Both “aestheTics” and “aestheSis” come from the Greek language. As Greek concepts, they were not Eurocentric for Europe did not exist at the time of the Greek wise men. For the Greeks of the classical age, Europe was just a vague geographical idea connected to mythology: Europa (Greek Ευρώπη Eurṓpē), from where later on the name of a sub-continent (the continent being Eurasia) was derived. AestheTics become Eurocentered in eighteenth-century Europe when it was taken as the key concept for a theory of sensibility, sentiment, sensations, and, briefly, emotions, in contrast with the obsession for the rational. Kant mutated it into a key concept to regulate sensing the beautiful and the sublime. Today, decolonial aestheSis is a confrontation with modern aestheTics, and its aftermath (postmodern and altermodern aestheTics) to decolonize the regulation of sensing all the sensations to which our bodies respond, “from culture as well as from nature.”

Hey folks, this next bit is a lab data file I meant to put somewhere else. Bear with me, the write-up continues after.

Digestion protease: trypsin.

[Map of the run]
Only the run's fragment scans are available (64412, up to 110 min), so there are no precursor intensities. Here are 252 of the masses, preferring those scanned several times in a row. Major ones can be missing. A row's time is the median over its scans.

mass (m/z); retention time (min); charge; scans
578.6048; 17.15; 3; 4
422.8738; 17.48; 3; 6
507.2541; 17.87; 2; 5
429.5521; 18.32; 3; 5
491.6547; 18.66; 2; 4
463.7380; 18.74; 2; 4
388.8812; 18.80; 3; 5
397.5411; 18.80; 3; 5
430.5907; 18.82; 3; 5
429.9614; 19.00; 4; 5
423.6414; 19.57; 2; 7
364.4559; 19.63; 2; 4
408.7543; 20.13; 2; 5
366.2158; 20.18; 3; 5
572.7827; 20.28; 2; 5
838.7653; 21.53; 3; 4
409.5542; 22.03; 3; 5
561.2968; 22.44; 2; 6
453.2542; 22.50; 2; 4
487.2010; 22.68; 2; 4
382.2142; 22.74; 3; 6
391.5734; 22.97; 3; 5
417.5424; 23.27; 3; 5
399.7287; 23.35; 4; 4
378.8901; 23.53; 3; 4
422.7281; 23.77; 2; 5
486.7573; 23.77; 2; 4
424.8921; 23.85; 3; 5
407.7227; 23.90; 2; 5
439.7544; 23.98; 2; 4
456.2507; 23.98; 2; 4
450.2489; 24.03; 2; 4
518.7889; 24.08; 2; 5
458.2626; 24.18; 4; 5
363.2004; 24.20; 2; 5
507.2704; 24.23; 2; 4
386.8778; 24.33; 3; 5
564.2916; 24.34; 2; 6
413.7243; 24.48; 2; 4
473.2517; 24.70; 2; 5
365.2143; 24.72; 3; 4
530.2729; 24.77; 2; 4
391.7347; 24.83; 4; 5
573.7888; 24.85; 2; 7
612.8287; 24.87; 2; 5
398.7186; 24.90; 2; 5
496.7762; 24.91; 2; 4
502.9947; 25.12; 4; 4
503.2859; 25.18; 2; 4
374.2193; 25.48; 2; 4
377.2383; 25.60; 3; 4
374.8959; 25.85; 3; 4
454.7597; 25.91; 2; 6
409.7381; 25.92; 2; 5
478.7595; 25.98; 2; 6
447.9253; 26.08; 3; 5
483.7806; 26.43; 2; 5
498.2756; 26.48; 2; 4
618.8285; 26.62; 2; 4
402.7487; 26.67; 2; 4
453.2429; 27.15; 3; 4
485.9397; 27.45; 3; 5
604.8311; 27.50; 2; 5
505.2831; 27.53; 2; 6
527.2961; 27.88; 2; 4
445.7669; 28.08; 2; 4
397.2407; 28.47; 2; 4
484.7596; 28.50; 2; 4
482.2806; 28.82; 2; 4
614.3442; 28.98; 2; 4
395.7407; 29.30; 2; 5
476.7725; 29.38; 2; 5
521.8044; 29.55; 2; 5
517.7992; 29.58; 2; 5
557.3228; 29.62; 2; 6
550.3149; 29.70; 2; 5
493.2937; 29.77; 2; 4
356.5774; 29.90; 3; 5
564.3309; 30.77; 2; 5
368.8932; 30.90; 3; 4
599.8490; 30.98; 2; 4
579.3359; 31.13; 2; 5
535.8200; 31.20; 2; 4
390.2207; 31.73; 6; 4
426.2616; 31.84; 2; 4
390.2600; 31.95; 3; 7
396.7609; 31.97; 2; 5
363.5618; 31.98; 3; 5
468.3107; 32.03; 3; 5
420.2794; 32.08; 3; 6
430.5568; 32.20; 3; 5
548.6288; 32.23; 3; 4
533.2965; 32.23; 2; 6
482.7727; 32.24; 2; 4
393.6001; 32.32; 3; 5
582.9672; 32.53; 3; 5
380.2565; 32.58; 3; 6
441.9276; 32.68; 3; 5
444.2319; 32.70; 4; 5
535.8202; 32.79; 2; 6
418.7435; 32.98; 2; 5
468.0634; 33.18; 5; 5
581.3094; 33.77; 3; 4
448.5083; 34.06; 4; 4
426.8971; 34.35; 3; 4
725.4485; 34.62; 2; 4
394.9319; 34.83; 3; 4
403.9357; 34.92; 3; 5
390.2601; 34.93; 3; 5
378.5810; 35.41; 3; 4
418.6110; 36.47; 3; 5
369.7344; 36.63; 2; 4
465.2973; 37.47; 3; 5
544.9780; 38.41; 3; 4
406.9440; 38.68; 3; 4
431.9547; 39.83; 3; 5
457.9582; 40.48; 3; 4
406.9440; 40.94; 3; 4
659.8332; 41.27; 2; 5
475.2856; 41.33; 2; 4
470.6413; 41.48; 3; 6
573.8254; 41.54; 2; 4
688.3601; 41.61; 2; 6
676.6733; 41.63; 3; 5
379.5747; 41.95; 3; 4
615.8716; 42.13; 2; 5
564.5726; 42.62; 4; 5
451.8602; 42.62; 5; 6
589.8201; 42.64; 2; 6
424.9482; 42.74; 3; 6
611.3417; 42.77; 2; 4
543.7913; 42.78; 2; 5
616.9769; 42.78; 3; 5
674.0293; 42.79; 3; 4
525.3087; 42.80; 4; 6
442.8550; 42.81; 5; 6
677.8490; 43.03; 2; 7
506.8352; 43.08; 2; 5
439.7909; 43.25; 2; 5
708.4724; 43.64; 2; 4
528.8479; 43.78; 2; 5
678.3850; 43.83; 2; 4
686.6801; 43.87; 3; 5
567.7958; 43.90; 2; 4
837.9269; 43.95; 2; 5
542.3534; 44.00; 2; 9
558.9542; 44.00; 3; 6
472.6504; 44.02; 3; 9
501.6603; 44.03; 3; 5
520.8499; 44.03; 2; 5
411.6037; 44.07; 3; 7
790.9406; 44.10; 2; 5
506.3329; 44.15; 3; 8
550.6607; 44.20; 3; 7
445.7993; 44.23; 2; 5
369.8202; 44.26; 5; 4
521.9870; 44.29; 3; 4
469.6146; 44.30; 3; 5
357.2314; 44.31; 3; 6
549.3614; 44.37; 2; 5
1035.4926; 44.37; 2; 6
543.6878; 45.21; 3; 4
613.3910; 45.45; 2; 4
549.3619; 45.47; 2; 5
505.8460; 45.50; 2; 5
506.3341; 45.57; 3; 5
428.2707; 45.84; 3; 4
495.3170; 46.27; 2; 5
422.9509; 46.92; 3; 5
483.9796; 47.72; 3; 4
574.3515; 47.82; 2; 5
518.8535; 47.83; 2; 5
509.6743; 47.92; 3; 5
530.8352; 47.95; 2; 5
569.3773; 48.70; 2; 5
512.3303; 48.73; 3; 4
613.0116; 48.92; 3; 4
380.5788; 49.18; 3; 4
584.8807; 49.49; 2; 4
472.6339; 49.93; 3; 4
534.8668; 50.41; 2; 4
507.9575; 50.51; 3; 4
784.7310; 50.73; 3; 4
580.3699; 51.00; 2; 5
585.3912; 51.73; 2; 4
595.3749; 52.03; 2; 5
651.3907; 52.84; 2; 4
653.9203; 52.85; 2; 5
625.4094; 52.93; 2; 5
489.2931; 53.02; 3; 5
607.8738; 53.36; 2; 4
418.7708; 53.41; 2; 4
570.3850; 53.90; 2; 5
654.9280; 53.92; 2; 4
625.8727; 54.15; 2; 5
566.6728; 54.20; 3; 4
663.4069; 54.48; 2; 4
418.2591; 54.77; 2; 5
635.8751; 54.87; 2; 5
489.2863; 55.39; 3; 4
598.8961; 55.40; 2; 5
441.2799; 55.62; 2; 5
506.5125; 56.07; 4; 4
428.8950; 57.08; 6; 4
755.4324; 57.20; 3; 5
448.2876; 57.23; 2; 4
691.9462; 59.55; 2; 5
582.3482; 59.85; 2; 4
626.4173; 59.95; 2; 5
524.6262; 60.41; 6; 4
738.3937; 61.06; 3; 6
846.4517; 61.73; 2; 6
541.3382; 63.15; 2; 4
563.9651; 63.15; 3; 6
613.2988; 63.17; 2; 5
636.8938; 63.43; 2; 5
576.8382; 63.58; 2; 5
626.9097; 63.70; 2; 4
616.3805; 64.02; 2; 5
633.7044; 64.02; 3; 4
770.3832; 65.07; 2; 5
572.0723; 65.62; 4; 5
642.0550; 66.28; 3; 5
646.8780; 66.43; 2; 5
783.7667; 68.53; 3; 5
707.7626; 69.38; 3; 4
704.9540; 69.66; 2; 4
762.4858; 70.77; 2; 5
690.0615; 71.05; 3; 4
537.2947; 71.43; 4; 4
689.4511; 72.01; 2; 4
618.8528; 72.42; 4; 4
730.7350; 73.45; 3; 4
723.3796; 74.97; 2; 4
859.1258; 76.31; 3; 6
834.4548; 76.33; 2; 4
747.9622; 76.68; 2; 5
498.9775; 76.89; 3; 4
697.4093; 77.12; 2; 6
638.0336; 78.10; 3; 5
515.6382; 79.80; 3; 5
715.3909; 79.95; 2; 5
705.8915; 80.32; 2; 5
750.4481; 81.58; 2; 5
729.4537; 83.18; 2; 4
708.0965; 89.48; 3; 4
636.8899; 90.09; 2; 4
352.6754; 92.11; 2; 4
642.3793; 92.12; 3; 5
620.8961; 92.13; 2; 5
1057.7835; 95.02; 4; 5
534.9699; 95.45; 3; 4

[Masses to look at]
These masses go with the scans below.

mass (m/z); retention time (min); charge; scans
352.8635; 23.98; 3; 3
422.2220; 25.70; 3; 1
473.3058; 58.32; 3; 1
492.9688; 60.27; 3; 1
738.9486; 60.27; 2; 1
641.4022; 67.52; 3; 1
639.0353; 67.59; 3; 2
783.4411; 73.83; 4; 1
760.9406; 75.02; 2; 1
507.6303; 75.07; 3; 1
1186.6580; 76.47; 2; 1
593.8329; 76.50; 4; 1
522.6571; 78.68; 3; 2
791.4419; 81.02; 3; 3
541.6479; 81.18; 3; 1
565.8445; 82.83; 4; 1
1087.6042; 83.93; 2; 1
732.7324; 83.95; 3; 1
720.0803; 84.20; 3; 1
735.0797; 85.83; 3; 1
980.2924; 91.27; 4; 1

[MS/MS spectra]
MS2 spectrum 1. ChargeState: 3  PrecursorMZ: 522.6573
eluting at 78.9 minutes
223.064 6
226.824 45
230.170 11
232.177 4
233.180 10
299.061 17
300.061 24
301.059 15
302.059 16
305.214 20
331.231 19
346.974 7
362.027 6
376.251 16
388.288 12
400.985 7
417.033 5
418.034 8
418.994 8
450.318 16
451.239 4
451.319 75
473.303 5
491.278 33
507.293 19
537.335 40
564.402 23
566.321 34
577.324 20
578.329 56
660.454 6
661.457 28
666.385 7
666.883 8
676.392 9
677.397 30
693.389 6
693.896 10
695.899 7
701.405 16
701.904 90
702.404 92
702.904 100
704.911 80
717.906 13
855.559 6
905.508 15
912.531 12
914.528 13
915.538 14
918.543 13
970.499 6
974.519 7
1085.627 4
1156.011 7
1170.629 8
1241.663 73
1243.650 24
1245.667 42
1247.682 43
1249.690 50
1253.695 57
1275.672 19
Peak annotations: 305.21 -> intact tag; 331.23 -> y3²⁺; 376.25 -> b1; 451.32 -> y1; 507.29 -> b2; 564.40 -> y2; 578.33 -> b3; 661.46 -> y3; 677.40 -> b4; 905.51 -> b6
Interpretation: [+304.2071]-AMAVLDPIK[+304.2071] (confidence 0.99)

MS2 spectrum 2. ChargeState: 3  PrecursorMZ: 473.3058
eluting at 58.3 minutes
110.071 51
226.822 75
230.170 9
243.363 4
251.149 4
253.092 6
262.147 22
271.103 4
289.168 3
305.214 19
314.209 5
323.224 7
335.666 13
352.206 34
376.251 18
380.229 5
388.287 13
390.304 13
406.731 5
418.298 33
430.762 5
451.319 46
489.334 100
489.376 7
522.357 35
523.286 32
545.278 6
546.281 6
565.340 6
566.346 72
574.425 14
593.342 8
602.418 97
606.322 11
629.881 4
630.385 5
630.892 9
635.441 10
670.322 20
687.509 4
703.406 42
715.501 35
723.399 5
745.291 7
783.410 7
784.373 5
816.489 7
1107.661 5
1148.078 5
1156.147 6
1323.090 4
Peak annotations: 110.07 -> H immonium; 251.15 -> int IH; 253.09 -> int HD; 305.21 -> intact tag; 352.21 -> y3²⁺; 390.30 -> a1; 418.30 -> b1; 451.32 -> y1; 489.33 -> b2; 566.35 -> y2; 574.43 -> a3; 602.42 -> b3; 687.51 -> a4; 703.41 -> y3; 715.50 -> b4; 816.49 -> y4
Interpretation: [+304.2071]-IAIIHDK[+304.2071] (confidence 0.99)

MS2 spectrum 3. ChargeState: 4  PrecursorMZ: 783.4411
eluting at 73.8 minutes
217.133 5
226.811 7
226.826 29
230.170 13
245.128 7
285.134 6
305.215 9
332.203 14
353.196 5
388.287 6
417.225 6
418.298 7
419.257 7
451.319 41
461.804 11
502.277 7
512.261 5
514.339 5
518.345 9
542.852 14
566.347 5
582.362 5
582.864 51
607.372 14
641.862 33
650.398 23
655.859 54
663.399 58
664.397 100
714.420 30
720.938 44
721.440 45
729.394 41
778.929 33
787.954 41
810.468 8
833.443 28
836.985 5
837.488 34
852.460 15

Walter D. Mignolo is William H. Wannamaker Professor and Director of the Center for Global Studies and the Humanities at Duke University. He is associate researcher at Universidad Andina Simón Bolívar in Quito, Ecuador, since 2002, and an honorary research associate at the Center for Indian Studies in South Africa at Wits University in Johannesburg. He is the author of numerous books translated into ten languages, including The Darker Side of the Renaissance: Literacy, Territoriality and Colonization (1995), Local Histories/Global Designs: Coloniality, Subaltern Knowledges and Border Thinking (2000), The Idea of Latin America (2006) and Delinking: The Rhetoric of Modernity, the Logic of Coloniality and the Grammar of Decoloniality (2007).